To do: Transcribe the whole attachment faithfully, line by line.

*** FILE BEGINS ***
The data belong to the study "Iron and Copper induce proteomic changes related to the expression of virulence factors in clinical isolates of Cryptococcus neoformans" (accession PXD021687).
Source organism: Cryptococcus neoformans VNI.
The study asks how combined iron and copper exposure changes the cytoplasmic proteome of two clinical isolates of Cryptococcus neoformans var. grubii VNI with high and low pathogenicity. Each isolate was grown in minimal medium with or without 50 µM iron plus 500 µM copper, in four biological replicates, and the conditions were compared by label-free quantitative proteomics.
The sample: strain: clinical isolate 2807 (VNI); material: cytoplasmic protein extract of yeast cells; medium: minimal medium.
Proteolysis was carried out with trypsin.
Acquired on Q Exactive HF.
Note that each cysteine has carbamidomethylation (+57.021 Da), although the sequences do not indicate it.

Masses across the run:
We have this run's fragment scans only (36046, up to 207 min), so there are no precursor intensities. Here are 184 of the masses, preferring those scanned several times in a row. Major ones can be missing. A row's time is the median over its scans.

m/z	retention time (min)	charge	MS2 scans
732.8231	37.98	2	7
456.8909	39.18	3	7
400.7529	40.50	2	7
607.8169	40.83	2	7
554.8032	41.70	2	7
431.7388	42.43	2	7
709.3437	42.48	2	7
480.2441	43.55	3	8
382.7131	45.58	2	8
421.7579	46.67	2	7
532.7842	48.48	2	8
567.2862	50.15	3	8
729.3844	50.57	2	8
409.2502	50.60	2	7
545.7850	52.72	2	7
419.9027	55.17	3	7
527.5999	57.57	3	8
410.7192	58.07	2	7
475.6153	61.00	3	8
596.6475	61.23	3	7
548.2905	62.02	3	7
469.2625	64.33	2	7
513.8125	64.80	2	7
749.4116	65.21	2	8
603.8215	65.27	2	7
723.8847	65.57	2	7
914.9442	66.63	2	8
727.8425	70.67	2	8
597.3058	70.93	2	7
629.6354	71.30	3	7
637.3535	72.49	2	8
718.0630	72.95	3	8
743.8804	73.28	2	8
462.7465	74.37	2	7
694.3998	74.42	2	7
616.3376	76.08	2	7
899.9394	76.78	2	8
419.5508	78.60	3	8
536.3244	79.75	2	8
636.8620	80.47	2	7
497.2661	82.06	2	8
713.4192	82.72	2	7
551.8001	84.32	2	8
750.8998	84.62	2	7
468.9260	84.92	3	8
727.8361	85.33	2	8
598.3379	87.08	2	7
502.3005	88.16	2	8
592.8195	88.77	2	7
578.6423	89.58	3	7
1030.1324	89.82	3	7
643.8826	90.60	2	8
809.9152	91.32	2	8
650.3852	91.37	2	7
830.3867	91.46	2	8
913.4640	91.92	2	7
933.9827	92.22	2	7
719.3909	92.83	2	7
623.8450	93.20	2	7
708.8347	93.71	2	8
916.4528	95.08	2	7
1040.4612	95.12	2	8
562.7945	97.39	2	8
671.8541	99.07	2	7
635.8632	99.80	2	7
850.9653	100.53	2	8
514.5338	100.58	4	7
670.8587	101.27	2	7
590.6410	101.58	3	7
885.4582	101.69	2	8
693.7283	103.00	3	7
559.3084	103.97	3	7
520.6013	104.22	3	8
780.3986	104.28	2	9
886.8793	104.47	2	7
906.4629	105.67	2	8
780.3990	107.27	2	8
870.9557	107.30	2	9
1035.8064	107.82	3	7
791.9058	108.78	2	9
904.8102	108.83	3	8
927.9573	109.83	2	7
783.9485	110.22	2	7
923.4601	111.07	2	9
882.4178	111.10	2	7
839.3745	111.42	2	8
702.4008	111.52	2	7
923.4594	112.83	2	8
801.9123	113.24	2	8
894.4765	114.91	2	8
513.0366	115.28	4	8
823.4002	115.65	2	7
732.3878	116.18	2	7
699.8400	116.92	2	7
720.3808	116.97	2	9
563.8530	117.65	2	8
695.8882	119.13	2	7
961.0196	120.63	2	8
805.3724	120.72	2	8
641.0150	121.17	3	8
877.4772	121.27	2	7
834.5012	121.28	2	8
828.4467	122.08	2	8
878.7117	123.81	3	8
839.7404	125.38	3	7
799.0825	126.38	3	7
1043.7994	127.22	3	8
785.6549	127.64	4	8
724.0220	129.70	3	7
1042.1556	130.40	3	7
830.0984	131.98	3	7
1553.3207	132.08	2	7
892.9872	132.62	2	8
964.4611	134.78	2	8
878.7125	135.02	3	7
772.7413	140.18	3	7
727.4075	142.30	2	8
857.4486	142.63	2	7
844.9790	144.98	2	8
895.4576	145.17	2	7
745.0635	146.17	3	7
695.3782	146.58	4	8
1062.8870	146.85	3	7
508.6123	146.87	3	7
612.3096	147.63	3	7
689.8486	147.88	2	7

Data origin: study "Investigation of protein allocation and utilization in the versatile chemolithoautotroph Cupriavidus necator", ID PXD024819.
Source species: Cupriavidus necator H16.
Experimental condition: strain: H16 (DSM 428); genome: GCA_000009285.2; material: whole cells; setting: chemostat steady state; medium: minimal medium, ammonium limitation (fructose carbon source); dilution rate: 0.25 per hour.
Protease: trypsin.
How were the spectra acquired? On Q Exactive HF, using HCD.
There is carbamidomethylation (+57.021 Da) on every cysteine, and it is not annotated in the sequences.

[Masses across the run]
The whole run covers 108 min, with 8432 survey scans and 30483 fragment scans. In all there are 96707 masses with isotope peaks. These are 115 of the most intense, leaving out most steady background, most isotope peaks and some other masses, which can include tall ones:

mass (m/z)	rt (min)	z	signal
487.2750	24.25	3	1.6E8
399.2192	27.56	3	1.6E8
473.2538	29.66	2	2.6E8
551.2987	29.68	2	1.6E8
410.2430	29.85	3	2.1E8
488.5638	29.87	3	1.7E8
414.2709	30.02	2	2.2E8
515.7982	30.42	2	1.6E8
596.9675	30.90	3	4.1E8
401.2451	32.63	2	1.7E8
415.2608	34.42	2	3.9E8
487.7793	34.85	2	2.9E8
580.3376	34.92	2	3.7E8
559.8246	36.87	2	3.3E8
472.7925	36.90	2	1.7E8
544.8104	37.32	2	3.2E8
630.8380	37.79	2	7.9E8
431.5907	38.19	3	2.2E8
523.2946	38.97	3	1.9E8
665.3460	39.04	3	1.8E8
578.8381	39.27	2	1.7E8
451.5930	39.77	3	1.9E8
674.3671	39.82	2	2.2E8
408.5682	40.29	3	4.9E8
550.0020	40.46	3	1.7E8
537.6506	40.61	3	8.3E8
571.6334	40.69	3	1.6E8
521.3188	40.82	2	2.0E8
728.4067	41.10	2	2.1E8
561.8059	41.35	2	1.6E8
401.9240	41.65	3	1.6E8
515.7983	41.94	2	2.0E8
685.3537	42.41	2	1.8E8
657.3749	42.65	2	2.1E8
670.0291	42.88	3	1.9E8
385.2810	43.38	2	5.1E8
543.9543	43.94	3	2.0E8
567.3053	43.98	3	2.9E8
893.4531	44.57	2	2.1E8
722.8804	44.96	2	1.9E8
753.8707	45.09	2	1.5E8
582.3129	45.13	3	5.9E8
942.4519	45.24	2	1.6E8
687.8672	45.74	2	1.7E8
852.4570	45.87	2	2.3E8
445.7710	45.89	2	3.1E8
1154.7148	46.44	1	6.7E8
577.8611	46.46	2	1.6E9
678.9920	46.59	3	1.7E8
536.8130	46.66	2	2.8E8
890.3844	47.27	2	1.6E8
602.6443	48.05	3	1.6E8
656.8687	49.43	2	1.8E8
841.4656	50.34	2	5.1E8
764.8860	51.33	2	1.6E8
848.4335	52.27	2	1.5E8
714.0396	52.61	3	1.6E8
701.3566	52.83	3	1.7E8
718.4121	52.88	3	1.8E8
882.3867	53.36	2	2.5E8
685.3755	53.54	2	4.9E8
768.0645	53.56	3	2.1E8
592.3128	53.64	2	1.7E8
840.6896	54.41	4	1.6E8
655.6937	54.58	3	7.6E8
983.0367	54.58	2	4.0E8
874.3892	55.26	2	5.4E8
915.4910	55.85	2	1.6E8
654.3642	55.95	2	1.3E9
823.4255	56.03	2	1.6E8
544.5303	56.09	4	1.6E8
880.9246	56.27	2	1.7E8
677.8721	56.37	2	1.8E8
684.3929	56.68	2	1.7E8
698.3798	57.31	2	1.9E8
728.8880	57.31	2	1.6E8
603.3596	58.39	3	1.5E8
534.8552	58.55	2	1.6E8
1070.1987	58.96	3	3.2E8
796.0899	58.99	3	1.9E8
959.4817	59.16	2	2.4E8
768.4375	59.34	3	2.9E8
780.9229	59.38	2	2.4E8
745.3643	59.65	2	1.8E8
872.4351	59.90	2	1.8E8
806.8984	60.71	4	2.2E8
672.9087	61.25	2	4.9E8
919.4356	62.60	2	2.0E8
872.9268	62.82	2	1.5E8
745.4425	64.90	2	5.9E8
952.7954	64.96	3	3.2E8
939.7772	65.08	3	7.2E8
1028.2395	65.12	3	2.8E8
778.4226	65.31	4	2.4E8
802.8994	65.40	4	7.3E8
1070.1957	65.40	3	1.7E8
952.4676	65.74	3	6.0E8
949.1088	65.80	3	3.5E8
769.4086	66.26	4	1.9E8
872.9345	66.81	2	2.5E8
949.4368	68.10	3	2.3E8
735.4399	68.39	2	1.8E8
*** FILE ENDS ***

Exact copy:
The data belong to the study "Iron and Copper induce proteomic changes related to the expression of virulence factors in clinical isolates of Cryptococcus neoformans" (accession PXD021687).
Source organism: Cryptococcus neoformans VNI.
The study asks how combined iron and copper exposure changes the cytoplasmic proteome of two clinical isolates of Cryptococcus neoformans var. grubii VNI with high and low pathogenicity. Each isolate was grown in minimal medium with or without 50 µM iron plus 500 µM copper, in four biological replicates, and the conditions were compared by label-free quantitative proteomics.
The sample: strain: clinical isolate 2807 (VNI); material: cytoplasmic protein extract of yeast cells; medium: minimal medium.
Proteolysis was carried out with trypsin.
Acquired on Q Exactive HF.
Note that each cysteine has carbamidomethylation (+57.021 Da), although the sequences do not indicate it.

Masses across the run:
We have this run's fragment scans only (36046, up to 207 min), so there are no precursor intensities. Here are 184 of the masses, preferring those scanned several times in a row. Major ones can be missing. A row's time is the median over its scans.

m/z	retention time (min)	charge	MS2 scans
732.8231	37.98	2	7
456.8909	39.18	3	7
400.7529	40.50	2	7
607.8169	40.83	2	7
554.8032	41.70	2	7
431.7388	42.43	2	7
709.3437	42.48	2	7
480.2441	43.55	3	8
382.7131	45.58	2	8
421.7579	46.67	2	7
532.7842	48.48	2	8
567.2862	50.15	3	8
729.3844	50.57	2	8
409.2502	50.60	2	7
545.7850	52.72	2	7
419.9027	55.17	3	7
527.5999	57.57	3	8
410.7192	58.07	2	7
475.6153	61.00	3	8
596.6475	61.23	3	7
548.2905	62.02	3	7
469.2625	64.33	2	7
513.8125	64.80	2	7
749.4116	65.21	2	8
603.8215	65.27	2	7
723.8847	65.57	2	7
914.9442	66.63	2	8
727.8425	70.67	2	8
597.3058	70.93	2	7
629.6354	71.30	3	7
637.3535	72.49	2	8
718.0630	72.95	3	8
743.8804	73.28	2	8
462.7465	74.37	2	7
694.3998	74.42	2	7
616.3376	76.08	2	7
899.9394	76.78	2	8
419.5508	78.60	3	8
536.3244	79.75	2	8
636.8620	80.47	2	7
497.2661	82.06	2	8
713.4192	82.72	2	7
551.8001	84.32	2	8
750.8998	84.62	2	7
468.9260	84.92	3	8
727.8361	85.33	2	8
598.3379	87.08	2	7
502.3005	88.16	2	8
592.8195	88.77	2	7
578.6423	89.58	3	7
1030.1324	89.82	3	7
643.8826	90.60	2	8
809.9152	91.32	2	8
650.3852	91.37	2	7
830.3867	91.46	2	8
913.4640	91.92	2	7
933.9827	92.22	2	7
719.3909	92.83	2	7
623.8450	93.20	2	7
708.8347	93.71	2	8
916.4528	95.08	2	7
1040.4612	95.12	2	8
562.7945	97.39	2	8
671.8541	99.07	2	7
635.8632	99.80	2	7
850.9653	100.53	2	8
514.5338	100.58	4	7
670.8587	101.27	2	7
590.6410	101.58	3	7
885.4582	101.69	2	8
693.7283	103.00	3	7
559.3084	103.97	3	7
520.6013	104.22	3	8
780.3986	104.28	2	9
886.8793	104.47	2	7
906.4629	105.67	2	8
780.3990	107.27	2	8
870.9557	107.30	2	9
1035.8064	107.82	3	7
791.9058	108.78	2	9
904.8102	108.83	3	8
927.9573	109.83	2	7
783.9485	110.22	2	7
923.4601	111.07	2	9
882.4178	111.10	2	7
839.3745	111.42	2	8
702.4008	111.52	2	7
923.4594	112.83	2	8
801.9123	113.24	2	8
894.4765	114.91	2	8
513.0366	115.28	4	8
823.4002	115.65	2	7
732.3878	116.18	2	7
699.8400	116.92	2	7
720.3808	116.97	2	9
563.8530	117.65	2	8
695.8882	119.13	2	7
961.0196	120.63	2	8
805.3724	120.72	2	8
641.0150	121.17	3	8
877.4772	121.27	2	7
834.5012	121.28	2	8
828.4467	122.08	2	8
878.7117	123.81	3	8
839.7404	125.38	3	7
799.0825	126.38	3	7
1043.7994	127.22	3	8
785.6549	127.64	4	8
724.0220	129.70	3	7
1042.1556	130.40	3	7
830.0984	131.98	3	7
1553.3207	132.08	2	7
892.9872	132.62	2	8
964.4611	134.78	2	8
878.7125	135.02	3	7
772.7413	140.18	3	7
727.4075	142.30	2	8
857.4486	142.63	2	7
844.9790	144.98	2	8
895.4576	145.17	2	7
745.0635	146.17	3	7
695.3782	146.58	4	8
1062.8870	146.85	3	7
508.6123	146.87	3	7
612.3096	147.63	3	7
689.8486	147.88	2	7

Data origin: study "Investigation of protein allocation and utilization in the versatile chemolithoautotroph Cupriavidus necator", ID PXD024819.
Source species: Cupriavidus necator H16.
Experimental condition: strain: H16 (DSM 428); genome: GCA_000009285.2; material: whole cells; setting: chemostat steady state; medium: minimal medium, ammonium limitation (fructose carbon source); dilution rate: 0.25 per hour.
Protease: trypsin.
How were the spectra acquired? On Q Exactive HF, using HCD.
There is carbamidomethylation (+57.021 Da) on every cysteine, and it is not annotated in the sequences.

[Masses across the run]
The whole run covers 108 min, with 8432 survey scans and 30483 fragment scans. In all there are 96707 masses with isotope peaks. These are 115 of the most intense, leaving out most steady background, most isotope peaks and some other masses, which can include tall ones:

mass (m/z)	rt (min)	z	signal
487.2750	24.25	3	1.6E8
399.2192	27.56	3	1.6E8
473.2538	29.66	2	2.6E8
551.2987	29.68	2	1.6E8
410.2430	29.85	3	2.1E8
488.5638	29.87	3	1.7E8
414.2709	30.02	2	2.2E8
515.7982	30.42	2	1.6E8
596.9675	30.90	3	4.1E8
401.2451	32.63	2	1.7E8
415.2608	34.42	2	3.9E8
487.7793	34.85	2	2.9E8
580.3376	34.92	2	3.7E8
559.8246	36.87	2	3.3E8
472.7925	36.90	2	1.7E8
544.8104	37.32	2	3.2E8
630.8380	37.79	2	7.9E8
431.5907	38.19	3	2.2E8
523.2946	38.97	3	1.9E8
665.3460	39.04	3	1.8E8
578.8381	39.27	2	1.7E8
451.5930	39.77	3	1.9E8
674.3671	39.82	2	2.2E8
408.5682	40.29	3	4.9E8
550.0020	40.46	3	1.7E8
537.6506	40.61	3	8.3E8
571.6334	40.69	3	1.6E8
521.3188	40.82	2	2.0E8
728.4067	41.10	2	2.1E8
561.8059	41.35	2	1.6E8
401.9240	41.65	3	1.6E8
515.7983	41.94	2	2.0E8
685.3537	42.41	2	1.8E8
657.3749	42.65	2	2.1E8
670.0291	42.88	3	1.9E8
385.2810	43.38	2	5.1E8
543.9543	43.94	3	2.0E8
567.3053	43.98	3	2.9E8
893.4531	44.57	2	2.1E8
722.8804	44.96	2	1.9E8
753.8707	45.09	2	1.5E8
582.3129	45.13	3	5.9E8
942.4519	45.24	2	1.6E8
687.8672	45.74	2	1.7E8
852.4570	45.87	2	2.3E8
445.7710	45.89	2	3.1E8
1154.7148	46.44	1	6.7E8
577.8611	46.46	2	1.6E9
678.9920	46.59	3	1.7E8
536.8130	46.66	2	2.8E8
890.3844	47.27	2	1.6E8
602.6443	48.05	3	1.6E8
656.8687	49.43	2	1.8E8
841.4656	50.34	2	5.1E8
764.8860	51.33	2	1.6E8
848.4335	52.27	2	1.5E8
714.0396	52.61	3	1.6E8
701.3566	52.83	3	1.7E8
718.4121	52.88	3	1.8E8
882.3867	53.36	2	2.5E8
685.3755	53.54	2	4.9E8
768.0645	53.56	3	2.1E8
592.3128	53.64	2	1.7E8
840.6896	54.41	4	1.6E8
655.6937	54.58	3	7.6E8
983.0367	54.58	2	4.0E8
874.3892	55.26	2	5.4E8
915.4910	55.85	2	1.6E8
654.3642	55.95	2	1.3E9
823.4255	56.03	2	1.6E8
544.5303	56.09	4	1.6E8
880.9246	56.27	2	1.7E8
677.8721	56.37	2	1.8E8
684.3929	56.68	2	1.7E8
698.3798	57.31	2	1.9E8
728.8880	57.31	2	1.6E8
603.3596	58.39	3	1.5E8
534.8552	58.55	2	1.6E8
1070.1987	58.96	3	3.2E8
796.0899	58.99	3	1.9E8
959.4817	59.16	2	2.4E8
768.4375	59.34	3	2.9E8
780.9229	59.38	2	2.4E8
745.3643	59.65	2	1.8E8
872.4351	59.90	2	1.8E8
806.8984	60.71	4	2.2E8
672.9087	61.25	2	4.9E8
919.4356	62.60	2	2.0E8
872.9268	62.82	2	1.5E8
745.4425	64.90	2	5.9E8
952.7954	64.96	3	3.2E8
939.7772	65.08	3	7.2E8
1028.2395	65.12	3	2.8E8
778.4226	65.31	4	2.4E8
802.8994	65.40	4	7.3E8
1070.1957	65.40	3	1.7E8
952.4676	65.74	3	6.0E8
949.1088	65.80	3	3.5E8
769.4086	66.26	4	1.9E8
872.9345	66.81	2	2.5E8
949.4368	68.10	3	2.3E8
735.4399	68.39	2	1.8E8